The National Election Committee (NEC) has said that the dearth of foreign donations and observers coming in for this year’s national elections is a sign of the international community’s growing confidence in the government’s ability to do the job itself.
In a statement received Wednesday, the NEC said that the only foreign aid received so far for July’s elections is $26,000 worth of computer equipment from South Korea. And with only three months to go until polling day, only 18 international observers have signed up to date. That compares to the 592 international observers that took part in the last national elections in 2008 and 1,156 in 2003.
“It is true that the support and presence of international observers during the elections are important and increase confidence, transparency, freedom and fairness,” the statement says. “The support and participation of international observers, however, are not particularly needed to ensure the legitimacy and acceptance of any election,” the NEC said.
Despite recent reports from election monitors claiming that this year’s voter list is seriously flawed and that the vote could be the least fair in 20 years, NEC Secretary-General Tep Nytha said the growing disengagement from foreign donors and observers was a natural evolution for a developing country.
“Normally, international observers and donors always flock to places with new elections,” he said. “But as we grow stronger both socially and economically and can run our own elections, they will automatically decrease,” he said.
Mr. Nytha said the government could now cover the costs of running the national elections by itself and was not expecting foreign donors to foot much of this year’s $21 million bill because of the financial troubles still facing the European Union (E.U.) and other past benefactors.
“Still, the NEC keeps calling out for more donors and observers for the elections,” Mr. Nytha said.
Mr. Nytha said the 18 individuals signed up as observers this year include 12 from the Washington-based National Democratic Institute (NDI), four from the International Foundation for Electoral Systems, also based in Washington, and two from Indonesia.
But not all of the 18 will be monitoring election workers directly.
NDI country director Laura Thornton said her group’s staff would not be observing the elections directly but had permission to access the polling stations on election day in order to monitor the work of the 800 to 900 local observers being mobilized by Berlin-based organization Transparency International.
As for international observers, Ms. Thornton said it was too soon to say for sure that no more international observers would come. But while international observer teams can be rounded up in a matter of weeks, she added, “big international observation efforts would probably have started planning already.”
Whoever does show up, they will not be from the E.U.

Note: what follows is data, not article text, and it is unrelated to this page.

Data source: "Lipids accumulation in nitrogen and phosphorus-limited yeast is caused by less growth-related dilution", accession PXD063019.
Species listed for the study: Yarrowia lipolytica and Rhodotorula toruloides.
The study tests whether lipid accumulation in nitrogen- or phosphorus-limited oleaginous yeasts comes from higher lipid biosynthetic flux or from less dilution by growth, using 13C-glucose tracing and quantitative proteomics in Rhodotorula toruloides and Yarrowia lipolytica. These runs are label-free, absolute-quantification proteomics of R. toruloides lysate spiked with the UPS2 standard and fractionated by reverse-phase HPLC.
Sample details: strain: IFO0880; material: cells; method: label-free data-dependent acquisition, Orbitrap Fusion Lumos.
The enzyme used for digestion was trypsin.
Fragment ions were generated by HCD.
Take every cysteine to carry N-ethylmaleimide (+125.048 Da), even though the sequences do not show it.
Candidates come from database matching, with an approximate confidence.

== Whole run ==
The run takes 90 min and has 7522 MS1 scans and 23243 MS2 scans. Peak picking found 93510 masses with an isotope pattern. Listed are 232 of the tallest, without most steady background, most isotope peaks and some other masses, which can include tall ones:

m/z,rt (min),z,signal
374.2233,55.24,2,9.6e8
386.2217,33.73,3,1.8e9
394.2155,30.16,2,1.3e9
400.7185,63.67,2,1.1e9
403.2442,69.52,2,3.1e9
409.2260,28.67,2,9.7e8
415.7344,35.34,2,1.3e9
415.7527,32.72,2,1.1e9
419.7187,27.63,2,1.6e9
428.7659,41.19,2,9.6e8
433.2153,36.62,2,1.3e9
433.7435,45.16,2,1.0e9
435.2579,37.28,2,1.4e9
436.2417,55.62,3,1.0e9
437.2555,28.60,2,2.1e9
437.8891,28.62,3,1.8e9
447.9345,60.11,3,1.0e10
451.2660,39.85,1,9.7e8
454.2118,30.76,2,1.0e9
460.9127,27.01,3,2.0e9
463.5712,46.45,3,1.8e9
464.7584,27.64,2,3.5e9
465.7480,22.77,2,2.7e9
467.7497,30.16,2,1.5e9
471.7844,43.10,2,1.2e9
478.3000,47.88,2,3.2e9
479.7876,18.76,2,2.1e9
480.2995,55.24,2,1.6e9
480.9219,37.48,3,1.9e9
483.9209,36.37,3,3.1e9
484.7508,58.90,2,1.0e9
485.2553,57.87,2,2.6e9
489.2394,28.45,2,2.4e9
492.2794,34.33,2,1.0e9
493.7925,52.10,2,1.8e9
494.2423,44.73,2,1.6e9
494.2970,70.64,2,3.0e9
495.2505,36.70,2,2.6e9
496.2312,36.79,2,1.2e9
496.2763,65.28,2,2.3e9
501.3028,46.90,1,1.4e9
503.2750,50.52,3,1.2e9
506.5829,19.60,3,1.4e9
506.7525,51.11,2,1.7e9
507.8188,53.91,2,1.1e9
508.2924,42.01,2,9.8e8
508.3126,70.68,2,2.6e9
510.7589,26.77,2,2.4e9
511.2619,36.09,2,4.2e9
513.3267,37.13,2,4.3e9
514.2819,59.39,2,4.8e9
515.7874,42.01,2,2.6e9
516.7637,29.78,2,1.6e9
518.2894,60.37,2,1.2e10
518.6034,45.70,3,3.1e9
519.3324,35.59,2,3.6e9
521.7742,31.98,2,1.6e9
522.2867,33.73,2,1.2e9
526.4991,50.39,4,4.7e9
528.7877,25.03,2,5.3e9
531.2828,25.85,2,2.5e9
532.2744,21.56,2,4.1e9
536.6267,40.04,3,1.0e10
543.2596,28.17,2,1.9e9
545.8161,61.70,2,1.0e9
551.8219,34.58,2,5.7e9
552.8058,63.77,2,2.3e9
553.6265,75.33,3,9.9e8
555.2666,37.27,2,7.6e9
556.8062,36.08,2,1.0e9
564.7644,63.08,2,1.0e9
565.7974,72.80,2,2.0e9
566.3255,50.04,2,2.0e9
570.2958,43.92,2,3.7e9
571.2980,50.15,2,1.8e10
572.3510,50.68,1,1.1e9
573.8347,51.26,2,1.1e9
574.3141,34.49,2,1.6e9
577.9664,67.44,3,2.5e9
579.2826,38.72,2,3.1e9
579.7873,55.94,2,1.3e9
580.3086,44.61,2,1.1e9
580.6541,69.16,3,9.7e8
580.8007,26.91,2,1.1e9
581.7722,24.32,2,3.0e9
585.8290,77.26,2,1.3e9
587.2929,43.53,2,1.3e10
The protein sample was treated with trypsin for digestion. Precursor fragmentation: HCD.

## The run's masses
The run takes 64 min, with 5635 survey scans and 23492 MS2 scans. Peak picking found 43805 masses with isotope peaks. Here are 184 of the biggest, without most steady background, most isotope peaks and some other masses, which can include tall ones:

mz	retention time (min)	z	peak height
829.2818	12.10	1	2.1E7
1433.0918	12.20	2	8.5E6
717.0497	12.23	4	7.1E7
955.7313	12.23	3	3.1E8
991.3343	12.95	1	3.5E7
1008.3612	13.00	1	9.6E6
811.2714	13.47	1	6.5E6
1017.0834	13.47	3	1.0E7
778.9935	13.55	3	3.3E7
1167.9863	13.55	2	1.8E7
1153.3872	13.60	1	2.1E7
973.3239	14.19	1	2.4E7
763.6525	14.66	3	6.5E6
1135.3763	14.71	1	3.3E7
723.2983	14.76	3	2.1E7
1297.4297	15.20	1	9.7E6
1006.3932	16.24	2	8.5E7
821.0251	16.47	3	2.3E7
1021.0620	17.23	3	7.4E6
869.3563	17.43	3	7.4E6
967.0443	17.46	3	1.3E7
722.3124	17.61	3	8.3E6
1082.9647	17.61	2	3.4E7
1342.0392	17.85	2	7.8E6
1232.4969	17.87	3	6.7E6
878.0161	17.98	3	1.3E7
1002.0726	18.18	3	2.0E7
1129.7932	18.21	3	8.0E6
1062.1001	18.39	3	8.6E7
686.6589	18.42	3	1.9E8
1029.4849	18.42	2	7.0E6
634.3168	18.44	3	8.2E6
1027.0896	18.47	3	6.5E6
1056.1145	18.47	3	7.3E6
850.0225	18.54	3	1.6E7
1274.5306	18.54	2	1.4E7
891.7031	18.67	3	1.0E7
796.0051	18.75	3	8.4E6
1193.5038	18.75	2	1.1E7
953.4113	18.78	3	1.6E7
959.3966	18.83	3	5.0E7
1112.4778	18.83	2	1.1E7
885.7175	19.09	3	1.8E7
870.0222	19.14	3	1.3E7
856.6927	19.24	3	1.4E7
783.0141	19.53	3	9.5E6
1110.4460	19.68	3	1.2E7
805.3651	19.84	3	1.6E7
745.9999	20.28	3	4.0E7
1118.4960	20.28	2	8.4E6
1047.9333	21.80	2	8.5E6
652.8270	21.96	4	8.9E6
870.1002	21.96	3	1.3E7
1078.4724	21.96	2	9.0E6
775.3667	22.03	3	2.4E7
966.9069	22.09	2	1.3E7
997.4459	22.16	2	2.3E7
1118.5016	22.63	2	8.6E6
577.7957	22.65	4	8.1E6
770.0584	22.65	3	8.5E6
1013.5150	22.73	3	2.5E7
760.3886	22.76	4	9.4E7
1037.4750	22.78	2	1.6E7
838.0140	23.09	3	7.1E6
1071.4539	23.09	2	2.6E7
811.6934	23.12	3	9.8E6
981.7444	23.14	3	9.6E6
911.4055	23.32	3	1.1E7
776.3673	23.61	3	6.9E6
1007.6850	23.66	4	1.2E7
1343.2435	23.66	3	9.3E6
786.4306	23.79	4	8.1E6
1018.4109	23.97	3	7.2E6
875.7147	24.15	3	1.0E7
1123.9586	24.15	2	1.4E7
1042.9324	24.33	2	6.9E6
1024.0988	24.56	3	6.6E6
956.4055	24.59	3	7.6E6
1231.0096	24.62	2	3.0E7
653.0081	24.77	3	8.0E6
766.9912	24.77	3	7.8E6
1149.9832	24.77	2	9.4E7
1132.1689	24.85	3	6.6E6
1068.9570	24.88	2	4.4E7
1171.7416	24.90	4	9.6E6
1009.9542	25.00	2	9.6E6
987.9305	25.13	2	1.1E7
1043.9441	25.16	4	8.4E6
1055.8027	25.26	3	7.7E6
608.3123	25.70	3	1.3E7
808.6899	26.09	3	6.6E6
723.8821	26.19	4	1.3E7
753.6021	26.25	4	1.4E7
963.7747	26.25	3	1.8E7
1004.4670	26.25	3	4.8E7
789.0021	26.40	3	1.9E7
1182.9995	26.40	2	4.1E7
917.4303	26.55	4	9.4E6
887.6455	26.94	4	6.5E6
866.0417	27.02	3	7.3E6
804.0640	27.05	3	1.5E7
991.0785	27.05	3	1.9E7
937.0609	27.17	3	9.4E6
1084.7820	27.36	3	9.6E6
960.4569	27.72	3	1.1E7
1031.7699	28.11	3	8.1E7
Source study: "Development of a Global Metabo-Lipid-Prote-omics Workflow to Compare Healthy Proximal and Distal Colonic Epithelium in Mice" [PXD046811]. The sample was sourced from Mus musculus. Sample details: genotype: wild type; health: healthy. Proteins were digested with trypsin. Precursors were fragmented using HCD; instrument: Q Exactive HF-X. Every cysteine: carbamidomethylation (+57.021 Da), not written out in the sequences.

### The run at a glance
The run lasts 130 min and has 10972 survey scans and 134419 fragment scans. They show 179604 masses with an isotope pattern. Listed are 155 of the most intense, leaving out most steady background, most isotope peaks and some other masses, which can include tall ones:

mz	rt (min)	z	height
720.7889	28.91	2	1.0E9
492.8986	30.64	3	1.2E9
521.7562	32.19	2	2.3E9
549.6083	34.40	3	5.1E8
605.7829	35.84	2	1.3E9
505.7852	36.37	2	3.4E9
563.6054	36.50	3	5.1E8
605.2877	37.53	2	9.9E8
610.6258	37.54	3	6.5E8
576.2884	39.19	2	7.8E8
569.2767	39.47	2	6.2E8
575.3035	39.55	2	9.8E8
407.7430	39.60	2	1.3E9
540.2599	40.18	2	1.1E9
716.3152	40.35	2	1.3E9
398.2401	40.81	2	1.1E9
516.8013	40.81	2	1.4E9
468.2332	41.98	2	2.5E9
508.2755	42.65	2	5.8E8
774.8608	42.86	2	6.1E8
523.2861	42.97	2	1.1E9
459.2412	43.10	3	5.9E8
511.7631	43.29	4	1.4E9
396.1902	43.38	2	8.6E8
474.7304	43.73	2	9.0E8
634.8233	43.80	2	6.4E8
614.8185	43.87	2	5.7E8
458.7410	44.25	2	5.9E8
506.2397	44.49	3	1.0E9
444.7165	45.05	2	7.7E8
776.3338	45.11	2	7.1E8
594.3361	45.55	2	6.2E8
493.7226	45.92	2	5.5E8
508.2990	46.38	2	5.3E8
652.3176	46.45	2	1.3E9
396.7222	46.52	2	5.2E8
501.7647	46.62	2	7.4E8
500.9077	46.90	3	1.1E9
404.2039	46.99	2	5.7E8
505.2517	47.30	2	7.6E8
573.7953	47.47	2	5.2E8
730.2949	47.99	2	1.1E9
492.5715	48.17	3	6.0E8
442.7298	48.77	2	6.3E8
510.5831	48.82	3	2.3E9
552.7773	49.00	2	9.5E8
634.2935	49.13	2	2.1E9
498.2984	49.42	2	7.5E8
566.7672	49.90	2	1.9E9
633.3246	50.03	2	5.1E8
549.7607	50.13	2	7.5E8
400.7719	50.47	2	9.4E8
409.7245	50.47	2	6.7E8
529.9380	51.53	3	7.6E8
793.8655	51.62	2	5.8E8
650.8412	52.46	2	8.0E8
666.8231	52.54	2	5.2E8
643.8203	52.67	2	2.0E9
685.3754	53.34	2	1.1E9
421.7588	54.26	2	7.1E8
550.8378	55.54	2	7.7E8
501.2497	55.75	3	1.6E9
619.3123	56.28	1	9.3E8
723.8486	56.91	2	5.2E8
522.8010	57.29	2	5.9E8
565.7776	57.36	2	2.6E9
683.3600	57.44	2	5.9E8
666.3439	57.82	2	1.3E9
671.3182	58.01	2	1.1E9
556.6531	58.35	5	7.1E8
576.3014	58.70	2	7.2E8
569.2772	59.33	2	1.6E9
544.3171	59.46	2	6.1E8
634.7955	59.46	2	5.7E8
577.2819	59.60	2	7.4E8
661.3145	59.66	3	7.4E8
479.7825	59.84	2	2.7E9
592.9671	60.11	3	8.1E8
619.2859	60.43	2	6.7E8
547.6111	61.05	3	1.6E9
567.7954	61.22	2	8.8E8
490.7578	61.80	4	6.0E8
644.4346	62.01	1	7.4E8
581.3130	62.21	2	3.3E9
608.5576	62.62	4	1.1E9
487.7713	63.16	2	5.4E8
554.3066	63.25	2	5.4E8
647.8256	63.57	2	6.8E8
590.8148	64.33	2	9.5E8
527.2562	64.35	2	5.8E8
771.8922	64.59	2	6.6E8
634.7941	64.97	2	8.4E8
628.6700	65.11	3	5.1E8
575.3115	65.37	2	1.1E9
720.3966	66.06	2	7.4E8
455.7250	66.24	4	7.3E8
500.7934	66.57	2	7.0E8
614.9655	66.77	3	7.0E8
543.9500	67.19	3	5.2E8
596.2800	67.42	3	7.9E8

The regional body sent observers to watch over the 2008 national vote and decided that they had “fallen short of a number of key international standards for democratic elections.”
In February, the E.U. confirmed that it would not be sending observers this time because it had not been invited by the government.
On Wednesday, the E.U. delegation’s minister-counselor, Alain Vandersmissen, took issue with the government’s failure to implement some of the E.U.’s recommended reforms after the previous national election.
“Various of the recommendations made at the occasion of the previous election observation mission in 2008 are still valid,” he said.
The E.U.’s recommendations called for, among other things, an independent NEC, a simplified voter registration procedure and a free and impartial media environment.
While the E.U. will not be helping to fund this year’s elections, Mr. Vandersmissen said an E.U. team had arrived this week to start advising the NEC on providing fair media access and provide other training in the lead-up to the vote.
U.S. Embassy spokesman Sean McIntosh said the U.S. was also supporting voter education and candidate training efforts but would not be directly helping to foot the government’s election bills, either.
As for sending observers, Mr. McIntosh said, “we are still investigating our options.”
“No matter our decision,” he added, “we support the goal of free and fair elections in Cambodia by calling for full political participation, multiparty competition, unfettered media coverage of the electoral process and an impartial National Election Committee.”
U.S. President Barack Obama delivered a similar message to Prime Minister Hun Sen in a one-on-one meeting when he was here in November attending a pair of regional summits.
In March, NDI released the results of its audit of the latest voter list and concluded that it was less accurate than the one heading into the 2008 elections.
With more than 1 in 10 names on the list most likely not belonging to real people, and with 9 percent of past voters taken off the new list unfairly, it warned of the potential for more fraud and more disenfranchised voters.
Following its own audit of the list, the Committee for Free and Fair Elections in Cambodia announced earlier this month that 1.25 million eligible voters could lose their right to cast a ballot this year.
The NEC has rejected the results of both audits.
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